3. My opponent argues that a Republic has a chief of state whereas a democracy does not. Every country has a chief of state. That's a simple fact. However, in a democratic monarchy, such chief of state may be the monarch as opposed to an elected figure. That's the main difference between a democracy and a republic. Thus, the UK is a democracy but not a republic. A republic cannot have a monarch. However, most democracies do not have one either. Does this difference mean the US is not a democracy? No, it does not. The US meets every criterion of Democracy. It meets every part of every definition of democracy that I have seen. It certainly meets my opponent's dictionary definitions.

At the end my opponent again claims that for me to win this debate I must prove that the USA is a democracy and NOT a republic. He is simply incorrect. That was never stipulated. It was not in his Resolution. It was also not in his Round 1. All I am required to do is prove that the USA is a democracy. Once I have done that, I have disproven one limb of his resolution. Since his resolution is a double resolution and is not put in the alternative (eg "The USA is a republic OR not a democracy"), disproving either limb of it disproves the entire resolution. Remember my example of "Beet root is a plant part, not food"? If I posted that, my opponent would not have to prove that beet root is food and NOT a plant part. It would be sufficient for him to prove that I'm incorrect because beet root is in fact both.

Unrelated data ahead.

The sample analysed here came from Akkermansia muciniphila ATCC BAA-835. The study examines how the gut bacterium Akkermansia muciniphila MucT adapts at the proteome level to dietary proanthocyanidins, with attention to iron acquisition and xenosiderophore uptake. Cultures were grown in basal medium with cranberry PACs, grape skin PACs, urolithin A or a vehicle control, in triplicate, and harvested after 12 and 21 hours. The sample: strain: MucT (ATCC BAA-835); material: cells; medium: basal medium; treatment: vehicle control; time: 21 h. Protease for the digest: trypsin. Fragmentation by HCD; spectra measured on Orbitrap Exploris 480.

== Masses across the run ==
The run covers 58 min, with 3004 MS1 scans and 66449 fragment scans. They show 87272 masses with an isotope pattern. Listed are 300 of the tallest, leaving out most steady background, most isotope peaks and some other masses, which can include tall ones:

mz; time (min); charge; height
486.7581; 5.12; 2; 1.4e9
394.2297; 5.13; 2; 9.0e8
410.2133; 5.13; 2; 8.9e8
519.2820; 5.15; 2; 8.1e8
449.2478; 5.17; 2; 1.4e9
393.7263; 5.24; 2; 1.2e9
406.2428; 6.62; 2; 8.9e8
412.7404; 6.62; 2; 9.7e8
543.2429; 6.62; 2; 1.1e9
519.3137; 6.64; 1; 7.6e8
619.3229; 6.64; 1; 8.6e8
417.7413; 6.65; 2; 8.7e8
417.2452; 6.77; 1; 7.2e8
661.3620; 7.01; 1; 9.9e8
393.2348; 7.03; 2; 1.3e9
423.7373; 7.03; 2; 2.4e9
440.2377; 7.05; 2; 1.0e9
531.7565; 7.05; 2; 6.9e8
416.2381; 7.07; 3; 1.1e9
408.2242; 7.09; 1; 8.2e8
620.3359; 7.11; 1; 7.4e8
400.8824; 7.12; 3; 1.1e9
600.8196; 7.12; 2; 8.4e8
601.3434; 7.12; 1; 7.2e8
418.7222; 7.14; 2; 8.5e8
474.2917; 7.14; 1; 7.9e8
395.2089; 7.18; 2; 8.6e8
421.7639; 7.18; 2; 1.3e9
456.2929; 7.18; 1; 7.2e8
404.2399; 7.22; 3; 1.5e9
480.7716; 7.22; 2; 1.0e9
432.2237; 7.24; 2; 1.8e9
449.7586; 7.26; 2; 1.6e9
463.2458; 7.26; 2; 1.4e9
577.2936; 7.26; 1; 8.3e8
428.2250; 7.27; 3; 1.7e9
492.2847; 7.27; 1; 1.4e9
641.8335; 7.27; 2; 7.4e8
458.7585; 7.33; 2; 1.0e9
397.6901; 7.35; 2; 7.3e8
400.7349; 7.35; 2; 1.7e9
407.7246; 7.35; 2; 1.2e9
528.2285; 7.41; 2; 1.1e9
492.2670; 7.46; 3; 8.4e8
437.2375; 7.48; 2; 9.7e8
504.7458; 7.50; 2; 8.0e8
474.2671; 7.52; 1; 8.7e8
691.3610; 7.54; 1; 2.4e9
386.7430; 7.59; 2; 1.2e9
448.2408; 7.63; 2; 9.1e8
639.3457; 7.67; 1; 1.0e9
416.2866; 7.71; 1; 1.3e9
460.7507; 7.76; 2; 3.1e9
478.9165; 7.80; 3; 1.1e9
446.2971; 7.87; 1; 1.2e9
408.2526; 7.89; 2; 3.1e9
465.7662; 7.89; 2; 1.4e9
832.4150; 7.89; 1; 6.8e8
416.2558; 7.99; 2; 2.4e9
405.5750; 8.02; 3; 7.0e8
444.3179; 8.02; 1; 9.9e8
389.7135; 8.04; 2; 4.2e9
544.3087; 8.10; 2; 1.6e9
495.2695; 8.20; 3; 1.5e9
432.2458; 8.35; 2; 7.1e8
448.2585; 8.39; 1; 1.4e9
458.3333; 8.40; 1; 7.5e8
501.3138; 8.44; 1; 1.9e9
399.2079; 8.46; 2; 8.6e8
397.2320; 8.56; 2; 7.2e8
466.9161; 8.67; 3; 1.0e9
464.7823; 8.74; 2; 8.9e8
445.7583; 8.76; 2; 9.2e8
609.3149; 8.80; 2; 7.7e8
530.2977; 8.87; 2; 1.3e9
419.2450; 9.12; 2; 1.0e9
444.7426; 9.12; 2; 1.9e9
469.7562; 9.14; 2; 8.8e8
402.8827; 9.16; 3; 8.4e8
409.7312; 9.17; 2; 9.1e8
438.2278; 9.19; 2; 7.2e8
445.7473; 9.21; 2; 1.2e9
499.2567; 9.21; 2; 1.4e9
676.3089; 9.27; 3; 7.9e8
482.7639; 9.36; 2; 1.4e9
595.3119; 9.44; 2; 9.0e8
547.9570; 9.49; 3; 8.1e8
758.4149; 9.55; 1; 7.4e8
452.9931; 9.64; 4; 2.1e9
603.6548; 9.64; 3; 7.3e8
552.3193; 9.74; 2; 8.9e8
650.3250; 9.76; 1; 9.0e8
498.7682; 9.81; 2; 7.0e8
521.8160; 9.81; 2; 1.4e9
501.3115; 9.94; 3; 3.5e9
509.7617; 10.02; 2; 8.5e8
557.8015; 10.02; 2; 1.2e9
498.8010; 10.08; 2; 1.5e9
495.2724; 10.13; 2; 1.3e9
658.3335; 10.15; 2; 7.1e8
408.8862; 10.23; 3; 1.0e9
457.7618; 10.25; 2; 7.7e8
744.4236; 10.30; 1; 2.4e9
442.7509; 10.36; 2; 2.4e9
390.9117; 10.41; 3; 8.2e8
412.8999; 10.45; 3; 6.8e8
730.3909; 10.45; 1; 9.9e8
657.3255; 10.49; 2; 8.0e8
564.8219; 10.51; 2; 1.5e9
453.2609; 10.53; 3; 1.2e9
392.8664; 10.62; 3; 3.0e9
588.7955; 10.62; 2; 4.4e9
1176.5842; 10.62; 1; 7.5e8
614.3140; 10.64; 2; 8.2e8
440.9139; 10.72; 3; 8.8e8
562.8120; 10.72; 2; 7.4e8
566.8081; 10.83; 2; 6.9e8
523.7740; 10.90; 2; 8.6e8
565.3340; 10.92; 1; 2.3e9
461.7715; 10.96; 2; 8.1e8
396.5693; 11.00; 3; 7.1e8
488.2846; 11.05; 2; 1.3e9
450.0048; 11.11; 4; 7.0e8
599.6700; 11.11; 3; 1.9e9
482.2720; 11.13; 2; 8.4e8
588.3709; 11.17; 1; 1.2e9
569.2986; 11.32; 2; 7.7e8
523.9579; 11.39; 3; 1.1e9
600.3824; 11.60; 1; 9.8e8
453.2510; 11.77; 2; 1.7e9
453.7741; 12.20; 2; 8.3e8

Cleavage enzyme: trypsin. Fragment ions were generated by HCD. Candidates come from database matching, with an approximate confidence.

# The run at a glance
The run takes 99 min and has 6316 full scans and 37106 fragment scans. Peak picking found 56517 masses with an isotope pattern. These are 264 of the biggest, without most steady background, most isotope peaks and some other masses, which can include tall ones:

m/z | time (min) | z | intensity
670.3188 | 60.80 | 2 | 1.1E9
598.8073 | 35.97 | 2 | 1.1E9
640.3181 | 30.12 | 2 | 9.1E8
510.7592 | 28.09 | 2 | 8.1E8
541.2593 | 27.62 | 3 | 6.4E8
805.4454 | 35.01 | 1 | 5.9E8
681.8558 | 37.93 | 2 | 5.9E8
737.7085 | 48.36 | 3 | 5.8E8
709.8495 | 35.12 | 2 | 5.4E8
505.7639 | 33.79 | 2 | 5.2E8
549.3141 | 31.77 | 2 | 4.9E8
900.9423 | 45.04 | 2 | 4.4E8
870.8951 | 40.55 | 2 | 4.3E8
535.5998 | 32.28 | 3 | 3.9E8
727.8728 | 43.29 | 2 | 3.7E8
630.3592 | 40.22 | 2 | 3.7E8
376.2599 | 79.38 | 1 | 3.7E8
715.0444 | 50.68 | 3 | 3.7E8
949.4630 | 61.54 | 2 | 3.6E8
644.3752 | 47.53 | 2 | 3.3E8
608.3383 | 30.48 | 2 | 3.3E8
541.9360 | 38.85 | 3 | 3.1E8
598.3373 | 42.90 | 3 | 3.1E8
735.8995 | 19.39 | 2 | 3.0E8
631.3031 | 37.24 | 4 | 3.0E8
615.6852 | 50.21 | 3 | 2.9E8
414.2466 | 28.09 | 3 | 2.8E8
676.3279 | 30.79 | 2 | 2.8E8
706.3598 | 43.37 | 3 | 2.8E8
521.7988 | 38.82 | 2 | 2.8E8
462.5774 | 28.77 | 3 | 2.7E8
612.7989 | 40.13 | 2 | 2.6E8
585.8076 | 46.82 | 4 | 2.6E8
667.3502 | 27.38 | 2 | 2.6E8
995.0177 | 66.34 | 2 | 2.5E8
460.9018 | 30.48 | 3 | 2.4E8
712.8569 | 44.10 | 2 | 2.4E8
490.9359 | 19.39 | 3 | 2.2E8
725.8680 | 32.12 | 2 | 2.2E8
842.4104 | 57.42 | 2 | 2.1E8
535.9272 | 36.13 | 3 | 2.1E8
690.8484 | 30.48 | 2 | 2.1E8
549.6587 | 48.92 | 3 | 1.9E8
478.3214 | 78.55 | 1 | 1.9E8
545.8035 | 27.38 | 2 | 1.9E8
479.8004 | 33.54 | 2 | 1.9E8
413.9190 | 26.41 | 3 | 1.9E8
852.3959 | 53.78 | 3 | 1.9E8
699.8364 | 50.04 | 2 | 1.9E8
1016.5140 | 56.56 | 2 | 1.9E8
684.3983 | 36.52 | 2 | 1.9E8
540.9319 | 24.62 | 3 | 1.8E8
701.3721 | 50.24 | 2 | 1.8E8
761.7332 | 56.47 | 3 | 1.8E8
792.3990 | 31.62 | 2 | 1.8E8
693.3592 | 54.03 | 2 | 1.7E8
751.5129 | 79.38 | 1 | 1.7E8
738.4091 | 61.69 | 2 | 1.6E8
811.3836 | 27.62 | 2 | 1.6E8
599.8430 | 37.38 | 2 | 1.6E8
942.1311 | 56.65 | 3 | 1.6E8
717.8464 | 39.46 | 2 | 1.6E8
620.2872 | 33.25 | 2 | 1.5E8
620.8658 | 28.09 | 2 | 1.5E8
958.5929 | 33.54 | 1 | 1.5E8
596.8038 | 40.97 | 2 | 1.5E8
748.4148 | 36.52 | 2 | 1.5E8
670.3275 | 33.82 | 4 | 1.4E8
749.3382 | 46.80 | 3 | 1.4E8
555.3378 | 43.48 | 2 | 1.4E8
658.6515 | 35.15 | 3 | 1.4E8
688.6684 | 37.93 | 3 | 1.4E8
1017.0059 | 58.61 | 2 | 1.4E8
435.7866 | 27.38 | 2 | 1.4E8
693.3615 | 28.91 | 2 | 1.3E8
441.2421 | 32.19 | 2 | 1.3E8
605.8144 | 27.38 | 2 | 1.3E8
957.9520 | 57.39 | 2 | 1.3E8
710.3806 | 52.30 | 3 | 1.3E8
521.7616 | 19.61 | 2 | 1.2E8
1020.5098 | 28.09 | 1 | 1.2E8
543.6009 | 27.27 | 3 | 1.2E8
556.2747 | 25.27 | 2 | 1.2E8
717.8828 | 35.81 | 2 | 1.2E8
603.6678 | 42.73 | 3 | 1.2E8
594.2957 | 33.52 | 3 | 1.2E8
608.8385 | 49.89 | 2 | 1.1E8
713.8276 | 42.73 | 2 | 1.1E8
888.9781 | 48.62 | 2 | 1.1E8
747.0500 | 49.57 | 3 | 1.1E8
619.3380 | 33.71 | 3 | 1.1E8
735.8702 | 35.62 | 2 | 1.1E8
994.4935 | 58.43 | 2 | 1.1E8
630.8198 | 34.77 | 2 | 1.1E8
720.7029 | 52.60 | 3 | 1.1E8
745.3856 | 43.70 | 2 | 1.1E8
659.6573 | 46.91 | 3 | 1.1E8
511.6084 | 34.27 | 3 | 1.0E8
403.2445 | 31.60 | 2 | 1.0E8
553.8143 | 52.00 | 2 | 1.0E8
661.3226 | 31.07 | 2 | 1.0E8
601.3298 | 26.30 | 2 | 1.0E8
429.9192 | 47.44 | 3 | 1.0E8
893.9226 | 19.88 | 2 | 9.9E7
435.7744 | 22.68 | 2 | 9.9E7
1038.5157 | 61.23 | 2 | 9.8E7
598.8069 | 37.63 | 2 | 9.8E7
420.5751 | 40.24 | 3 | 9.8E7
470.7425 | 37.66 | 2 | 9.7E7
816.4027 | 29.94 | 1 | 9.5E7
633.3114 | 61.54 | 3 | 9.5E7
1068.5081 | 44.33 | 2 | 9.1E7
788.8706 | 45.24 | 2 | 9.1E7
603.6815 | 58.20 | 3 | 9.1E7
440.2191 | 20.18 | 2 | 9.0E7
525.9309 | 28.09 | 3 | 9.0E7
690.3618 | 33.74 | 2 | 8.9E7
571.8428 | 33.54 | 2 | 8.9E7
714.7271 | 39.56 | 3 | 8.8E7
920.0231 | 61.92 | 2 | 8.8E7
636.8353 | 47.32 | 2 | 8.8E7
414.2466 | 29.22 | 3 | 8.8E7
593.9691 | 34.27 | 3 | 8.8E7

Debate Round No. 2
Coremeister13

Pro

Once again I thank my opponent for his response.

So my opponent has decided that I never made it clear that I was supposed to prove the U.S was a republic not a democracy. But in his standards it is impossible to win. In my first paragraph of round I clearly state that I am arguing that the US is a republic, and my opponent is arguing it is a democracy. How this gives leeway for him to argue that he can win by jus proving that it shares certain elements, is not what I had stated, and what he refuse's to accept I stated, instead interpreting the entire debate in a completely different way adding what he has to do. SO I will stand by what I said in that unless he prove that the USA is a democracy, then he loses. And unless I'm able to prove that the U.S. is a republic then I lose, simple.